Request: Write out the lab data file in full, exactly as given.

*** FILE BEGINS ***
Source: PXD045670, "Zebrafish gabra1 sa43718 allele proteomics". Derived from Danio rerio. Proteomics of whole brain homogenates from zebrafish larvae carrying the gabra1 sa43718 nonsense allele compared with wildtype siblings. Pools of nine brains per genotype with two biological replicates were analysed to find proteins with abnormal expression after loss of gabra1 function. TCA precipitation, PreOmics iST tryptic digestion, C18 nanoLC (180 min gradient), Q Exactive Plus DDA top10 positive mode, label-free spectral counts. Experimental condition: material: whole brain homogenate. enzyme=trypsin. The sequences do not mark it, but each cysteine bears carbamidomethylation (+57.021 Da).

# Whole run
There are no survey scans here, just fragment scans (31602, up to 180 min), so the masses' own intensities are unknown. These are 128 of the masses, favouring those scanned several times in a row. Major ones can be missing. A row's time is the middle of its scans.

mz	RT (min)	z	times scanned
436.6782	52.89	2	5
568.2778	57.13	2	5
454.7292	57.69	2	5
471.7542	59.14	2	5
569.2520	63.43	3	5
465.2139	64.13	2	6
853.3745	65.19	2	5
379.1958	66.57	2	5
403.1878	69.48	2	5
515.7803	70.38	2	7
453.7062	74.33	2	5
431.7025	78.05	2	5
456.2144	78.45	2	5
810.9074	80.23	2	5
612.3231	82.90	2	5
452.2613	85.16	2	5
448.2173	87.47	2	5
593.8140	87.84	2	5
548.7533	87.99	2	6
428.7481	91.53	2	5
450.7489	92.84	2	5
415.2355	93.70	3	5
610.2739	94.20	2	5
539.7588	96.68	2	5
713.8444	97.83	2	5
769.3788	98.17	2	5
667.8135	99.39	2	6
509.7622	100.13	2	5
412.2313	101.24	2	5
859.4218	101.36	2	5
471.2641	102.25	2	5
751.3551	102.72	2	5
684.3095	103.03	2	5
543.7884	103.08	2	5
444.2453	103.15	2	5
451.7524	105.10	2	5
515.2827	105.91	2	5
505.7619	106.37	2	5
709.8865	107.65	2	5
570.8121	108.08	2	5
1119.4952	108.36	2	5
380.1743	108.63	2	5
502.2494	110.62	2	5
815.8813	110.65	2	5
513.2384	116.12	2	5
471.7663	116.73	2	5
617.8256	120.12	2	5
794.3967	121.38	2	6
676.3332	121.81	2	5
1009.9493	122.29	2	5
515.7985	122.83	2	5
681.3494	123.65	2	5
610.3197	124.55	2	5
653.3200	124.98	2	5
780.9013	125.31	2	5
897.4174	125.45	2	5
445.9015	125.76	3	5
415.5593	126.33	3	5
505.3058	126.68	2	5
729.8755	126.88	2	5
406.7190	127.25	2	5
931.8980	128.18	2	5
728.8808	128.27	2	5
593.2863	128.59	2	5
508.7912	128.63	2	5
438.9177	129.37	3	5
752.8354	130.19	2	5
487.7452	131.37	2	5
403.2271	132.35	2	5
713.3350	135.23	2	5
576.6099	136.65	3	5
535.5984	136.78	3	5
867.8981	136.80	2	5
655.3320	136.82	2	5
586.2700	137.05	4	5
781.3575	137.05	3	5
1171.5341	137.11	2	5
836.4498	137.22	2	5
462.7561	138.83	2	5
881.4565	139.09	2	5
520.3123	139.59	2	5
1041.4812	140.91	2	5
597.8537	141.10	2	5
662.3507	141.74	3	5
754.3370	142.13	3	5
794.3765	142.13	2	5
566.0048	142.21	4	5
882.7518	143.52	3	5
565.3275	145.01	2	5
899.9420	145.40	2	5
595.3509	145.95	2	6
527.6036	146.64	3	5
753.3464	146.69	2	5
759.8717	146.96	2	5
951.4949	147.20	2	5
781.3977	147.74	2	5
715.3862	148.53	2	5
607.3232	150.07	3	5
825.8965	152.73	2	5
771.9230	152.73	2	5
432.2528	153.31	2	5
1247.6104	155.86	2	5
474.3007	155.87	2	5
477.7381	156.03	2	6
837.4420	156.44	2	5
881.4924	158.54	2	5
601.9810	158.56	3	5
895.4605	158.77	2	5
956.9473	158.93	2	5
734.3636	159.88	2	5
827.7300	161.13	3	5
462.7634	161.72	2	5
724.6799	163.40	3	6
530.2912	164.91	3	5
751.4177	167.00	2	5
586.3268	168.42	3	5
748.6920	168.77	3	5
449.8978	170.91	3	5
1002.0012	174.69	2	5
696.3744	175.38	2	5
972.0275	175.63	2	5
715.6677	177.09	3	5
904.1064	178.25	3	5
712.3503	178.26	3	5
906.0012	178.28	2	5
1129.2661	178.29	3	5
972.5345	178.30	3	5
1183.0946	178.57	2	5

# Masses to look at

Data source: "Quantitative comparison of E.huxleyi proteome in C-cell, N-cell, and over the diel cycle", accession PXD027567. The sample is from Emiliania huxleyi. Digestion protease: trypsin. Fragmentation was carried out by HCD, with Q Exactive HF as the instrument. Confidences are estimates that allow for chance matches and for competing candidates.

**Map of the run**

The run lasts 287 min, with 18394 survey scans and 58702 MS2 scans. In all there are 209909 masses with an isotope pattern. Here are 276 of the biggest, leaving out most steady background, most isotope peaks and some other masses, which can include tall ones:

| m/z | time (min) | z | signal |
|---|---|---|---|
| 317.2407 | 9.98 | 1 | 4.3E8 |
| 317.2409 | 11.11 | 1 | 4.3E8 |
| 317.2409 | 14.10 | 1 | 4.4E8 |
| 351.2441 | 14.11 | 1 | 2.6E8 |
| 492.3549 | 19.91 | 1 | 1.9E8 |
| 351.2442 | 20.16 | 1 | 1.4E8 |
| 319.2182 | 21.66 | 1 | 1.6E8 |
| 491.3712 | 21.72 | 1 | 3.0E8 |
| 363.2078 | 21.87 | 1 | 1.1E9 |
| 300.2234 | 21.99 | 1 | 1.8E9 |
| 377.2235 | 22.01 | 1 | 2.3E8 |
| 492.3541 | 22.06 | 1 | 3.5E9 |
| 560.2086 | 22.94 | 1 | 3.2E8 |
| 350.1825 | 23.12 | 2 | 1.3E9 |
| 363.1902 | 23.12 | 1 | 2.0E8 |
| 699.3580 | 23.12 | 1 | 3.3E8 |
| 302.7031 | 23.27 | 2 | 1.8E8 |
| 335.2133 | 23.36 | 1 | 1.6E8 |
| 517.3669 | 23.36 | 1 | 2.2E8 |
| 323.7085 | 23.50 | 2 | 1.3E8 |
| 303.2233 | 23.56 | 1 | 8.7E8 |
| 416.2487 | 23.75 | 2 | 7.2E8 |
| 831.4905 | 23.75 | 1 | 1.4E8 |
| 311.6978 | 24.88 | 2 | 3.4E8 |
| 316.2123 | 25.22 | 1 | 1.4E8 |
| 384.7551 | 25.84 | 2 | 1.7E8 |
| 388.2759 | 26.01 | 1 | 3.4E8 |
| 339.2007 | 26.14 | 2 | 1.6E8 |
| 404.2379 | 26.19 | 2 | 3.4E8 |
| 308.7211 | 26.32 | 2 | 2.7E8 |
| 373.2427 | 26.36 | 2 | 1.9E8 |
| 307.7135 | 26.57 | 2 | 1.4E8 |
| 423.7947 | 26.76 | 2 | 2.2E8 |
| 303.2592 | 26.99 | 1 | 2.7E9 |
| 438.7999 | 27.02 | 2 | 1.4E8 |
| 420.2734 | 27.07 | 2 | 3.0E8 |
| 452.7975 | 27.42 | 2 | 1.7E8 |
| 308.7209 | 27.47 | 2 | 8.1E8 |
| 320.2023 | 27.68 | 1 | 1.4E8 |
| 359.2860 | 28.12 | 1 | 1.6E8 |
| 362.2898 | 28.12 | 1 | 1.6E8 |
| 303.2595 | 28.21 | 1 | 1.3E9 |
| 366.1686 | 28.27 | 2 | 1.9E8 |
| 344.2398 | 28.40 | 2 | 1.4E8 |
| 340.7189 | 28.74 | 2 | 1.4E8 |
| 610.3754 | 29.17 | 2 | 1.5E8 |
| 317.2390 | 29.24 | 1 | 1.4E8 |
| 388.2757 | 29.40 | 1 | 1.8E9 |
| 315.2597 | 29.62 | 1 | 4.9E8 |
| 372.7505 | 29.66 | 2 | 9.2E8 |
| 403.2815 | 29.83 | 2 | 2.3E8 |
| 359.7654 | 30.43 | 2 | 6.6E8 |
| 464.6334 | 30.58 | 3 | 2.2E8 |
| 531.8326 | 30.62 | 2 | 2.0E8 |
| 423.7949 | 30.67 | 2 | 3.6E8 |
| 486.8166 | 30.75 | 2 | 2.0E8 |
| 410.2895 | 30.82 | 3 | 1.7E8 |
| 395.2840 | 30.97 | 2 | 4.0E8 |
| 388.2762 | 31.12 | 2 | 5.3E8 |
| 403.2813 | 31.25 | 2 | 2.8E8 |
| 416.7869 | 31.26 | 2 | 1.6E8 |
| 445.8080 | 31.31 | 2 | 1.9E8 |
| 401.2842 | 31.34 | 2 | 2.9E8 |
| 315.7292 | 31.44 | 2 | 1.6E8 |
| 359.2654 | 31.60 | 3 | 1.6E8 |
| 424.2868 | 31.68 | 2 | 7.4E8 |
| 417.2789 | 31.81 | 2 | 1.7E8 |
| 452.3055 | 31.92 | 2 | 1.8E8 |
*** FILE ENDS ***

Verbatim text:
Source: PXD045670, "Zebrafish gabra1 sa43718 allele proteomics". Derived from Danio rerio. Proteomics of whole brain homogenates from zebrafish larvae carrying the gabra1 sa43718 nonsense allele compared with wildtype siblings. Pools of nine brains per genotype with two biological replicates were analysed to find proteins with abnormal expression after loss of gabra1 function. TCA precipitation, PreOmics iST tryptic digestion, C18 nanoLC (180 min gradient), Q Exactive Plus DDA top10 positive mode, label-free spectral counts. Experimental condition: material: whole brain homogenate. enzyme=trypsin. The sequences do not mark it, but each cysteine bears carbamidomethylation (+57.021 Da).

# Whole run
There are no survey scans here, just fragment scans (31602, up to 180 min), so the masses' own intensities are unknown. These are 128 of the masses, favouring those scanned several times in a row. Major ones can be missing. A row's time is the middle of its scans.

mz	RT (min)	z	times scanned
436.6782	52.89	2	5
568.2778	57.13	2	5
454.7292	57.69	2	5
471.7542	59.14	2	5
569.2520	63.43	3	5
465.2139	64.13	2	6
853.3745	65.19	2	5
379.1958	66.57	2	5
403.1878	69.48	2	5
515.7803	70.38	2	7
453.7062	74.33	2	5
431.7025	78.05	2	5
456.2144	78.45	2	5
810.9074	80.23	2	5
612.3231	82.90	2	5
452.2613	85.16	2	5
448.2173	87.47	2	5
593.8140	87.84	2	5
548.7533	87.99	2	6
428.7481	91.53	2	5
450.7489	92.84	2	5
415.2355	93.70	3	5
610.2739	94.20	2	5
539.7588	96.68	2	5
713.8444	97.83	2	5
769.3788	98.17	2	5
667.8135	99.39	2	6
509.7622	100.13	2	5
412.2313	101.24	2	5
859.4218	101.36	2	5
471.2641	102.25	2	5
751.3551	102.72	2	5
684.3095	103.03	2	5
543.7884	103.08	2	5
444.2453	103.15	2	5
451.7524	105.10	2	5
515.2827	105.91	2	5
505.7619	106.37	2	5
709.8865	107.65	2	5
570.8121	108.08	2	5
1119.4952	108.36	2	5
380.1743	108.63	2	5
502.2494	110.62	2	5
815.8813	110.65	2	5
513.2384	116.12	2	5
471.7663	116.73	2	5
617.8256	120.12	2	5
794.3967	121.38	2	6
676.3332	121.81	2	5
1009.9493	122.29	2	5
515.7985	122.83	2	5
681.3494	123.65	2	5
610.3197	124.55	2	5
653.3200	124.98	2	5
780.9013	125.31	2	5
897.4174	125.45	2	5
445.9015	125.76	3	5
415.5593	126.33	3	5
505.3058	126.68	2	5
729.8755	126.88	2	5
406.7190	127.25	2	5
931.8980	128.18	2	5
728.8808	128.27	2	5
593.2863	128.59	2	5
508.7912	128.63	2	5
438.9177	129.37	3	5
752.8354	130.19	2	5
487.7452	131.37	2	5
403.2271	132.35	2	5
713.3350	135.23	2	5
576.6099	136.65	3	5
535.5984	136.78	3	5
867.8981	136.80	2	5
655.3320	136.82	2	5
586.2700	137.05	4	5
781.3575	137.05	3	5
1171.5341	137.11	2	5
836.4498	137.22	2	5
462.7561	138.83	2	5
881.4565	139.09	2	5
520.3123	139.59	2	5
1041.4812	140.91	2	5
597.8537	141.10	2	5
662.3507	141.74	3	5
754.3370	142.13	3	5
794.3765	142.13	2	5
566.0048	142.21	4	5
882.7518	143.52	3	5
565.3275	145.01	2	5
899.9420	145.40	2	5
595.3509	145.95	2	6
527.6036	146.64	3	5
753.3464	146.69	2	5
759.8717	146.96	2	5
951.4949	147.20	2	5
781.3977	147.74	2	5
715.3862	148.53	2	5
607.3232	150.07	3	5
825.8965	152.73	2	5
771.9230	152.73	2	5
432.2528	153.31	2	5
1247.6104	155.86	2	5
474.3007	155.87	2	5
477.7381	156.03	2	6
837.4420	156.44	2	5
881.4924	158.54	2	5
601.9810	158.56	3	5
895.4605	158.77	2	5
956.9473	158.93	2	5
734.3636	159.88	2	5
827.7300	161.13	3	5
462.7634	161.72	2	5
724.6799	163.40	3	6
530.2912	164.91	3	5
751.4177	167.00	2	5
586.3268	168.42	3	5
748.6920	168.77	3	5
449.8978	170.91	3	5
1002.0012	174.69	2	5
696.3744	175.38	2	5
972.0275	175.63	2	5
715.6677	177.09	3	5
904.1064	178.25	3	5
712.3503	178.26	3	5
906.0012	178.28	2	5
1129.2661	178.29	3	5
972.5345	178.30	3	5
1183.0946	178.57	2	5

# Masses to look at

Data source: "Quantitative comparison of E.huxleyi proteome in C-cell, N-cell, and over the diel cycle", accession PXD027567. The sample is from Emiliania huxleyi. Digestion protease: trypsin. Fragmentation was carried out by HCD, with Q Exactive HF as the instrument. Confidences are estimates that allow for chance matches and for competing candidates.

**Map of the run**

The run lasts 287 min, with 18394 survey scans and 58702 MS2 scans. In all there are 209909 masses with an isotope pattern. Here are 276 of the biggest, leaving out most steady background, most isotope peaks and some other masses, which can include tall ones:

| m/z | time (min) | z | signal |
|---|---|---|---|
| 317.2407 | 9.98 | 1 | 4.3E8 |
| 317.2409 | 11.11 | 1 | 4.3E8 |
| 317.2409 | 14.10 | 1 | 4.4E8 |
| 351.2441 | 14.11 | 1 | 2.6E8 |
| 492.3549 | 19.91 | 1 | 1.9E8 |
| 351.2442 | 20.16 | 1 | 1.4E8 |
| 319.2182 | 21.66 | 1 | 1.6E8 |
| 491.3712 | 21.72 | 1 | 3.0E8 |
| 363.2078 | 21.87 | 1 | 1.1E9 |
| 300.2234 | 21.99 | 1 | 1.8E9 |
| 377.2235 | 22.01 | 1 | 2.3E8 |
| 492.3541 | 22.06 | 1 | 3.5E9 |
| 560.2086 | 22.94 | 1 | 3.2E8 |
| 350.1825 | 23.12 | 2 | 1.3E9 |
| 363.1902 | 23.12 | 1 | 2.0E8 |
| 699.3580 | 23.12 | 1 | 3.3E8 |
| 302.7031 | 23.27 | 2 | 1.8E8 |
| 335.2133 | 23.36 | 1 | 1.6E8 |
| 517.3669 | 23.36 | 1 | 2.2E8 |
| 323.7085 | 23.50 | 2 | 1.3E8 |
| 303.2233 | 23.56 | 1 | 8.7E8 |
| 416.2487 | 23.75 | 2 | 7.2E8 |
| 831.4905 | 23.75 | 1 | 1.4E8 |
| 311.6978 | 24.88 | 2 | 3.4E8 |
| 316.2123 | 25.22 | 1 | 1.4E8 |
| 384.7551 | 25.84 | 2 | 1.7E8 |
| 388.2759 | 26.01 | 1 | 3.4E8 |
| 339.2007 | 26.14 | 2 | 1.6E8 |
| 404.2379 | 26.19 | 2 | 3.4E8 |
| 308.7211 | 26.32 | 2 | 2.7E8 |
| 373.2427 | 26.36 | 2 | 1.9E8 |
| 307.7135 | 26.57 | 2 | 1.4E8 |
| 423.7947 | 26.76 | 2 | 2.2E8 |
| 303.2592 | 26.99 | 1 | 2.7E9 |
| 438.7999 | 27.02 | 2 | 1.4E8 |
| 420.2734 | 27.07 | 2 | 3.0E8 |
| 452.7975 | 27.42 | 2 | 1.7E8 |
| 308.7209 | 27.47 | 2 | 8.1E8 |
| 320.2023 | 27.68 | 1 | 1.4E8 |
| 359.2860 | 28.12 | 1 | 1.6E8 |
| 362.2898 | 28.12 | 1 | 1.6E8 |
| 303.2595 | 28.21 | 1 | 1.3E9 |
| 366.1686 | 28.27 | 2 | 1.9E8 |
| 344.2398 | 28.40 | 2 | 1.4E8 |
| 340.7189 | 28.74 | 2 | 1.4E8 |
| 610.3754 | 29.17 | 2 | 1.5E8 |
| 317.2390 | 29.24 | 1 | 1.4E8 |
| 388.2757 | 29.40 | 1 | 1.8E9 |
| 315.2597 | 29.62 | 1 | 4.9E8 |
| 372.7505 | 29.66 | 2 | 9.2E8 |
| 403.2815 | 29.83 | 2 | 2.3E8 |
| 359.7654 | 30.43 | 2 | 6.6E8 |
| 464.6334 | 30.58 | 3 | 2.2E8 |
| 531.8326 | 30.62 | 2 | 2.0E8 |
| 423.7949 | 30.67 | 2 | 3.6E8 |
| 486.8166 | 30.75 | 2 | 2.0E8 |
| 410.2895 | 30.82 | 3 | 1.7E8 |
| 395.2840 | 30.97 | 2 | 4.0E8 |
| 388.2762 | 31.12 | 2 | 5.3E8 |
| 403.2813 | 31.25 | 2 | 2.8E8 |
| 416.7869 | 31.26 | 2 | 1.6E8 |
| 445.8080 | 31.31 | 2 | 1.9E8 |
| 401.2842 | 31.34 | 2 | 2.9E8 |
| 315.7292 | 31.44 | 2 | 1.6E8 |
| 359.2654 | 31.60 | 3 | 1.6E8 |
| 424.2868 | 31.68 | 2 | 7.4E8 |
| 417.2789 | 31.81 | 2 | 1.7E8 |
| 452.3055 | 31.92 | 2 | 1.8E8 |